Wednesday, December 19, 2012

How to Eat on a Road Trip

I started this post after our Summer road trip but never finished it!  Now I think it's relevant again when holiday travels are looming in the not so distant future...

Fine.  I'll admit it.  I'm a picky eater.  A foodie.  A gourmande.  Whatever the label, I like to eat good food!! The more I know about food and the more exquisite food I have the occasion to dine on (thank you to the  ever expanding Des Moines restaurant landscape! ) the harder it is on the discerning palate.... when the kind of food I like; fresh, creative, seasonal, vegetable filled and flavorful is not readily available.

I'm talking about traveling.  Yes, traveling can be one of the best ways to experience food, depending on where you're headed.  Through, traveling often traveling by car, through rural areas, finding good food can be particularly difficult.  I've been burned by looking for those hidden gems along the roadside, led astray by out dated Internet directions...  it seems that many of those mythical home-made roadside places seem to have vanished (unless you're Jane and Michael Stern, which, of course I'm not).    

However, I'm here to tell you that you don't have to settle for bad food or fast food when you leave your comfort zone.  Here are some guidelines that started to present themselves on a Summer road trip I took through Northeastern Iowa and Southwestern Wisconsin.  

1.  Pack some snacks, sandwiches, and water.  Bringing along some comforting things like the snacks you might keep around your house (granola bars, cheddar bunnies, pita chips, etc.,) will tide you over if you aren’t willing to settle just yet.  Plus, you can make a picnic at a rest-stop, town square or park.  Just because a cute little town doesn't meet your needs for food, doesn't mean that you can't always enjoy the scenery while eating your delicious sandwich from home.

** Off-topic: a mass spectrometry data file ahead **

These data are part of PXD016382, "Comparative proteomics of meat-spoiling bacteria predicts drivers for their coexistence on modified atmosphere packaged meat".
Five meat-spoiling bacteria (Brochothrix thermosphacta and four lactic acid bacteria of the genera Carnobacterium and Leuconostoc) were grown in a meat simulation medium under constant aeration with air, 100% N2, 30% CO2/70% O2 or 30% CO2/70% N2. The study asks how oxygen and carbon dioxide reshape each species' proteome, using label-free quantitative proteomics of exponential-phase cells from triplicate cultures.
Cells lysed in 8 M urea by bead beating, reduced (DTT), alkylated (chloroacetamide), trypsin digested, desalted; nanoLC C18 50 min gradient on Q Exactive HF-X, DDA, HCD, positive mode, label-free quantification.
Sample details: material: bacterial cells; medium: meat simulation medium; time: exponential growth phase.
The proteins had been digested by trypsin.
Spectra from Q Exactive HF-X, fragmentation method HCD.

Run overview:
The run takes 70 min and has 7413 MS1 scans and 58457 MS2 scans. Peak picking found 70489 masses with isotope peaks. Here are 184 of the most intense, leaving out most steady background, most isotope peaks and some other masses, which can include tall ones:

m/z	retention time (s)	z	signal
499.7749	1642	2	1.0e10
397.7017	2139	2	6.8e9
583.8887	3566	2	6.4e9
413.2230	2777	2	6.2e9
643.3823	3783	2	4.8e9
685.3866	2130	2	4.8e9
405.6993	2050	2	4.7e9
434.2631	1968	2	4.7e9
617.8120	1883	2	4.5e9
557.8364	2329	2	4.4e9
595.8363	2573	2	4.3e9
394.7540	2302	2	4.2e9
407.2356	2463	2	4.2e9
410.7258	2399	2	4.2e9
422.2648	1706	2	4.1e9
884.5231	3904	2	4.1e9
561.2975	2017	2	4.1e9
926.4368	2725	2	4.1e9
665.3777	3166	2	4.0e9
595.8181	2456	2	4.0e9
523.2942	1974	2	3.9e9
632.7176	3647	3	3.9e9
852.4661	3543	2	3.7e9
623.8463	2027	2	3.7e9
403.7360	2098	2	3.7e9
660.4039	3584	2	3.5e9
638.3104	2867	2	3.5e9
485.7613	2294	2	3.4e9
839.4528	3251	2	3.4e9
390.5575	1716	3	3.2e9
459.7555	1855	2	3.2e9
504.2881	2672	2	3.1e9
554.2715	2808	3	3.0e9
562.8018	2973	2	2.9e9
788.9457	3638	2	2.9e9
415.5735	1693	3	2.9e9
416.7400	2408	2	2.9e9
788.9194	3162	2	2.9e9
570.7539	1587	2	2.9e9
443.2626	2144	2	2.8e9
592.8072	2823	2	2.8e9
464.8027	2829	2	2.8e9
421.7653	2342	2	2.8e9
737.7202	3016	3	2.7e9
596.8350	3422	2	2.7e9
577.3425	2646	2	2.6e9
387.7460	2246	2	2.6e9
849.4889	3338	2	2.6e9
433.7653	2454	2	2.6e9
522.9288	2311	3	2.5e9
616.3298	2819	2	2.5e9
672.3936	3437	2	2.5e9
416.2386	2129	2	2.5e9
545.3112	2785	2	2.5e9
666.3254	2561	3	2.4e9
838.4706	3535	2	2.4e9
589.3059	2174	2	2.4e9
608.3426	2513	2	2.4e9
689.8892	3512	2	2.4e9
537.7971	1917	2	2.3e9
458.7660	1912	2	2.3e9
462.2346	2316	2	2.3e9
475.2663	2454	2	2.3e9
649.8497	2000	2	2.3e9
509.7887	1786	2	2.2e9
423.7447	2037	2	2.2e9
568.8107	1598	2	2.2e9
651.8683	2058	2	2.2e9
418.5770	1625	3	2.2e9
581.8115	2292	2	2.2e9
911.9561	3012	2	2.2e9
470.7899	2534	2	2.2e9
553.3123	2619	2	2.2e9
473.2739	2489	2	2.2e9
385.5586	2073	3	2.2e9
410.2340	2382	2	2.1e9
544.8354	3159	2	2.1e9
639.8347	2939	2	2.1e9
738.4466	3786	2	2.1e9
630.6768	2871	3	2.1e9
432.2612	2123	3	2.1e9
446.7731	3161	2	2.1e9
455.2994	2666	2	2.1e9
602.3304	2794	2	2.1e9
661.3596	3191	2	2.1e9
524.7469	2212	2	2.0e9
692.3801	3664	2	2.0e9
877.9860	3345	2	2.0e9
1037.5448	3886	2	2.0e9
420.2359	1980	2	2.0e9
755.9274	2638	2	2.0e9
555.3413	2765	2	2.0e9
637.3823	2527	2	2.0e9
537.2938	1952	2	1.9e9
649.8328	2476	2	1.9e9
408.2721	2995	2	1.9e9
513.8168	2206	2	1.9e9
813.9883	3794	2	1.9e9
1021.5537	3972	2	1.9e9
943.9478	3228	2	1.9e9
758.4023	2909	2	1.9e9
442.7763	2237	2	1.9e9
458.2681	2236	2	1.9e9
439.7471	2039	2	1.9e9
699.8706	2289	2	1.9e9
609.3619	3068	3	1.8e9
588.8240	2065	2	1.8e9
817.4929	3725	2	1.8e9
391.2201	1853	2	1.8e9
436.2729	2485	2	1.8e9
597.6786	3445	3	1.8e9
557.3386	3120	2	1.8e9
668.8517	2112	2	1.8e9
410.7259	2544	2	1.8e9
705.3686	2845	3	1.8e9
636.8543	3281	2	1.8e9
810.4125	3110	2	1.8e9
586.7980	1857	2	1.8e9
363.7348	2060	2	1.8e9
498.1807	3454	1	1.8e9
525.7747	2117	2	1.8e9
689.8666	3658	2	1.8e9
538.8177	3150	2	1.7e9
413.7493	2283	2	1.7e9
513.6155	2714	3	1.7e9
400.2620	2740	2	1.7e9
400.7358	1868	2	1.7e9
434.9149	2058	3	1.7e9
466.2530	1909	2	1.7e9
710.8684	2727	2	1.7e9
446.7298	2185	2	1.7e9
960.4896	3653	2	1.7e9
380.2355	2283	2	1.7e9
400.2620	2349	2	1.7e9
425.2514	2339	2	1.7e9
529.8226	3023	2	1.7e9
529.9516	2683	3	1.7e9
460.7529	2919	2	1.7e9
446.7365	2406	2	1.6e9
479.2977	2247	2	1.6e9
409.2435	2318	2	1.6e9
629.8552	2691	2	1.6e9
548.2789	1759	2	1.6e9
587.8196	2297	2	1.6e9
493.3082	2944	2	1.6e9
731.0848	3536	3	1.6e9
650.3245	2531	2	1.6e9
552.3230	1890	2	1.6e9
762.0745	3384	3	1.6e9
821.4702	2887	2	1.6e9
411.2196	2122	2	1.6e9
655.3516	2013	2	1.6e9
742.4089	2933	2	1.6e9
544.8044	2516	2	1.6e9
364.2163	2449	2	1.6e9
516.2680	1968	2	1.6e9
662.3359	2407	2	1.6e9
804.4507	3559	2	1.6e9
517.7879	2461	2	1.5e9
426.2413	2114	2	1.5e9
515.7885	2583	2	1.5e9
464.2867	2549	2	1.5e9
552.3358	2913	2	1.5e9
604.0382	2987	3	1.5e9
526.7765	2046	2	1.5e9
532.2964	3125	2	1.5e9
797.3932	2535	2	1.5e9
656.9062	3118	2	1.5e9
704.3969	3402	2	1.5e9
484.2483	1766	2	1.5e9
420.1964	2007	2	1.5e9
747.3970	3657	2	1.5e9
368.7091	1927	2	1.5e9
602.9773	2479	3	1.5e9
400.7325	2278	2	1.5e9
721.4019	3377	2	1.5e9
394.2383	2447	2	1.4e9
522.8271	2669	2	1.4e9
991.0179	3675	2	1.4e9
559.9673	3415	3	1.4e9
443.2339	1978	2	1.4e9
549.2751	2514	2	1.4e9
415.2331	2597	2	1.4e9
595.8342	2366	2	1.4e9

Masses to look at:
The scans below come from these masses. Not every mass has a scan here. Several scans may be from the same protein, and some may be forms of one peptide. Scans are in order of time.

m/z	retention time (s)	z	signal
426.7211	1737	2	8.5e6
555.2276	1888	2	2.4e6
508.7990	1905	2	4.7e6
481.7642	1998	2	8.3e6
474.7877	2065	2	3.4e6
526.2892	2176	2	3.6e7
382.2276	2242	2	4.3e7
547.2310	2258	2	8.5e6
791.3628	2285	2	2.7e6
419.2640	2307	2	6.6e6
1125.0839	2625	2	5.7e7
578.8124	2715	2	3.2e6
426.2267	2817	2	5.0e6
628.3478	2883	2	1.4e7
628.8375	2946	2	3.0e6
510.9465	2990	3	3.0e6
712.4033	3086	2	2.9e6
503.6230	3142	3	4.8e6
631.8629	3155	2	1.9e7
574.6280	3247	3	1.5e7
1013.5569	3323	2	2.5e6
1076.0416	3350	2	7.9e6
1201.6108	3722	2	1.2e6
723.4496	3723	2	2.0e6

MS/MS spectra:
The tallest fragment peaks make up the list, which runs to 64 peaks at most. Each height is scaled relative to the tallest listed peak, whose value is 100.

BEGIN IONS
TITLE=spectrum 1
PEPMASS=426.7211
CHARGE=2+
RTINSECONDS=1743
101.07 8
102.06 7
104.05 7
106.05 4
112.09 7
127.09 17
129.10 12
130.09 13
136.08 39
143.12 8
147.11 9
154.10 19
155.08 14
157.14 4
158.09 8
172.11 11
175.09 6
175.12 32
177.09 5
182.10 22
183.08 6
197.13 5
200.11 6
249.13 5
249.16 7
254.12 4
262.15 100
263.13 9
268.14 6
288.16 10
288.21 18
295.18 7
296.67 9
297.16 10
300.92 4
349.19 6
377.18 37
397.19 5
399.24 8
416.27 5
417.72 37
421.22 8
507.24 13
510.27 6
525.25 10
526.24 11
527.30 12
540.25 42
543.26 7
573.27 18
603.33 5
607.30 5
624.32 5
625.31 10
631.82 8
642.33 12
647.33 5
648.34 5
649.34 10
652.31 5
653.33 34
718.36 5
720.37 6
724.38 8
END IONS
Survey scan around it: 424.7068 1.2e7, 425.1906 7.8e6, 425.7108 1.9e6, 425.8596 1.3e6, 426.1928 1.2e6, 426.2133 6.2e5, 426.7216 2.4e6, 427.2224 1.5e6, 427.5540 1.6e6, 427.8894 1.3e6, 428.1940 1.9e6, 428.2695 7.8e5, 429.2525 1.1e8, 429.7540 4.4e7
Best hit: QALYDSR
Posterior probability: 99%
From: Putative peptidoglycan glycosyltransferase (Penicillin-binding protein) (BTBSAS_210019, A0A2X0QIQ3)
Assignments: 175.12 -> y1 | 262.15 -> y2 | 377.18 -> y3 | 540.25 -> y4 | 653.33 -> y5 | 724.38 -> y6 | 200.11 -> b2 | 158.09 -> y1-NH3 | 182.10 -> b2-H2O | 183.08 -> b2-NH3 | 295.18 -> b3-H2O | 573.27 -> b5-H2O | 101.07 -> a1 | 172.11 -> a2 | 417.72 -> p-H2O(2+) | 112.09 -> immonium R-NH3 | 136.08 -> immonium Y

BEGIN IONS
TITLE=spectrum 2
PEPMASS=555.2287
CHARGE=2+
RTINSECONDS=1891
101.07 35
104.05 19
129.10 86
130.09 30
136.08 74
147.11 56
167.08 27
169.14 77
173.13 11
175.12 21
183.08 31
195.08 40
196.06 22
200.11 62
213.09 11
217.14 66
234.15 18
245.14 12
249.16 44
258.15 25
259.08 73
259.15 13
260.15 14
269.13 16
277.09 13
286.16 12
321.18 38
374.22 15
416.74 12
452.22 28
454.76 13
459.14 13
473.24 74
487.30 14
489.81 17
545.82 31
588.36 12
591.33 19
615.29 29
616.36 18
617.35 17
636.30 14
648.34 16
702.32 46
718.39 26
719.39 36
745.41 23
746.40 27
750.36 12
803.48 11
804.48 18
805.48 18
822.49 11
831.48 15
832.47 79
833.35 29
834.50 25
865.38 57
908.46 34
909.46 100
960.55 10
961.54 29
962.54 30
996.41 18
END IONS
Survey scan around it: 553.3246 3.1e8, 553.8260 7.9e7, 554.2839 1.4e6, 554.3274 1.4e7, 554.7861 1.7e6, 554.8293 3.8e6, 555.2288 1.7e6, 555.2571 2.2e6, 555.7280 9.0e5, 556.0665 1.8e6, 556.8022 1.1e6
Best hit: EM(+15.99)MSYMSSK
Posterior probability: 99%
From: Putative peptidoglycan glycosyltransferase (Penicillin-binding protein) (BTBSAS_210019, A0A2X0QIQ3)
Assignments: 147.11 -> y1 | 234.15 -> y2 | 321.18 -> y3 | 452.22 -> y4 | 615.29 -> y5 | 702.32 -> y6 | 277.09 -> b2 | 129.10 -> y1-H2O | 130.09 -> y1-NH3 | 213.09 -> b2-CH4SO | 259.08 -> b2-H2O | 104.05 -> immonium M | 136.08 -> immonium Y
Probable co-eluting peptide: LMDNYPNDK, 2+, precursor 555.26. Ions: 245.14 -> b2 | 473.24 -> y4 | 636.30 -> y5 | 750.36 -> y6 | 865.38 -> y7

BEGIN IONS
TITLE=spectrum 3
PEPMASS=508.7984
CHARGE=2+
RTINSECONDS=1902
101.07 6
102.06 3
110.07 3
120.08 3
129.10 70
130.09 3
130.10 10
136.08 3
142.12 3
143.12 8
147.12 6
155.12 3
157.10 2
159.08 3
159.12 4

2.  Be Flexible:  You may have food rules, like not eating at chains.  You might be a committed vegetarian.  You might want only to eat organic or local.  These are good ideas and commendable principles to live by but on a road trip, you are not always going to find it.  You just aren't.  It is relatively easy to find guilty pleasure food i.e. fried tenderloins or fried cheese balls on the road. This is what I mean by be flexible.  Sometimes, this is the good food for the moment.  Sometimes you just have to get over yourself and settle.  Especially when you’re starving, grumpy and driving through rural areas. So go ahead and pull over at the local A&W. Have a root beer float and enjoy it.  After all, it is a cultural experience... just not the one you may have had your heart set on.

A&W Dodgeville, Wisconsin.

3.  Keep your eyes peeled for organic markets, coops, and establishments that advertise things like “farm-fresh, organic, local, fresh” rather than “home-made” which can be a gamble.  We found some nice markets and coops that had delis.  These are the places that are going to have conscientious food and real coffee… and often times this food is much tastier and much healthier than your local dive or pub and grill. 

We found this little market The Driftless Depot near the House on the Rock in Wisconsin.  They were well stocked!

A kind lady at the Driftless Depot was kind enough to make me this  amazing marinated eggplant sandwich, even though they had technically stopped serving lunch.  Lucky for me, she hadn't put away all the fixin's yet. 

4.  Bring a cooler.  We are now the owners of a mini-cooler that lives in the trunk of our car.  You might just find some delicious local delicacies you’ll want to bring home.

our beer and cheese haul from Wisconsin!

5.  Investigate. Don’t be afraid to walk in to an establishment, take a peek and turn right around.  If you go in and and realize that it’s not for you, don’t be shy about turning around and walking out.  It’s your vacation, you want to enjoy it . You’ll probably never see them again, so who cares what they think! 

6.  The Internet can be misleading.    You can trust reviews online, such as Yelp, to a certain extent.  But ssometimes it’s just better to go and see for yourself.  What may have had a bad review might just please your taste buds.  Names can be misleading, and so can addresses, and even hours of operation.  Check it out in person, and you might find what you're looking for... and if not, then see  # 5 again.

If you're doing any traveling this holiday season, or any time at all, have fun be safe and remember #2:  be flexible!!  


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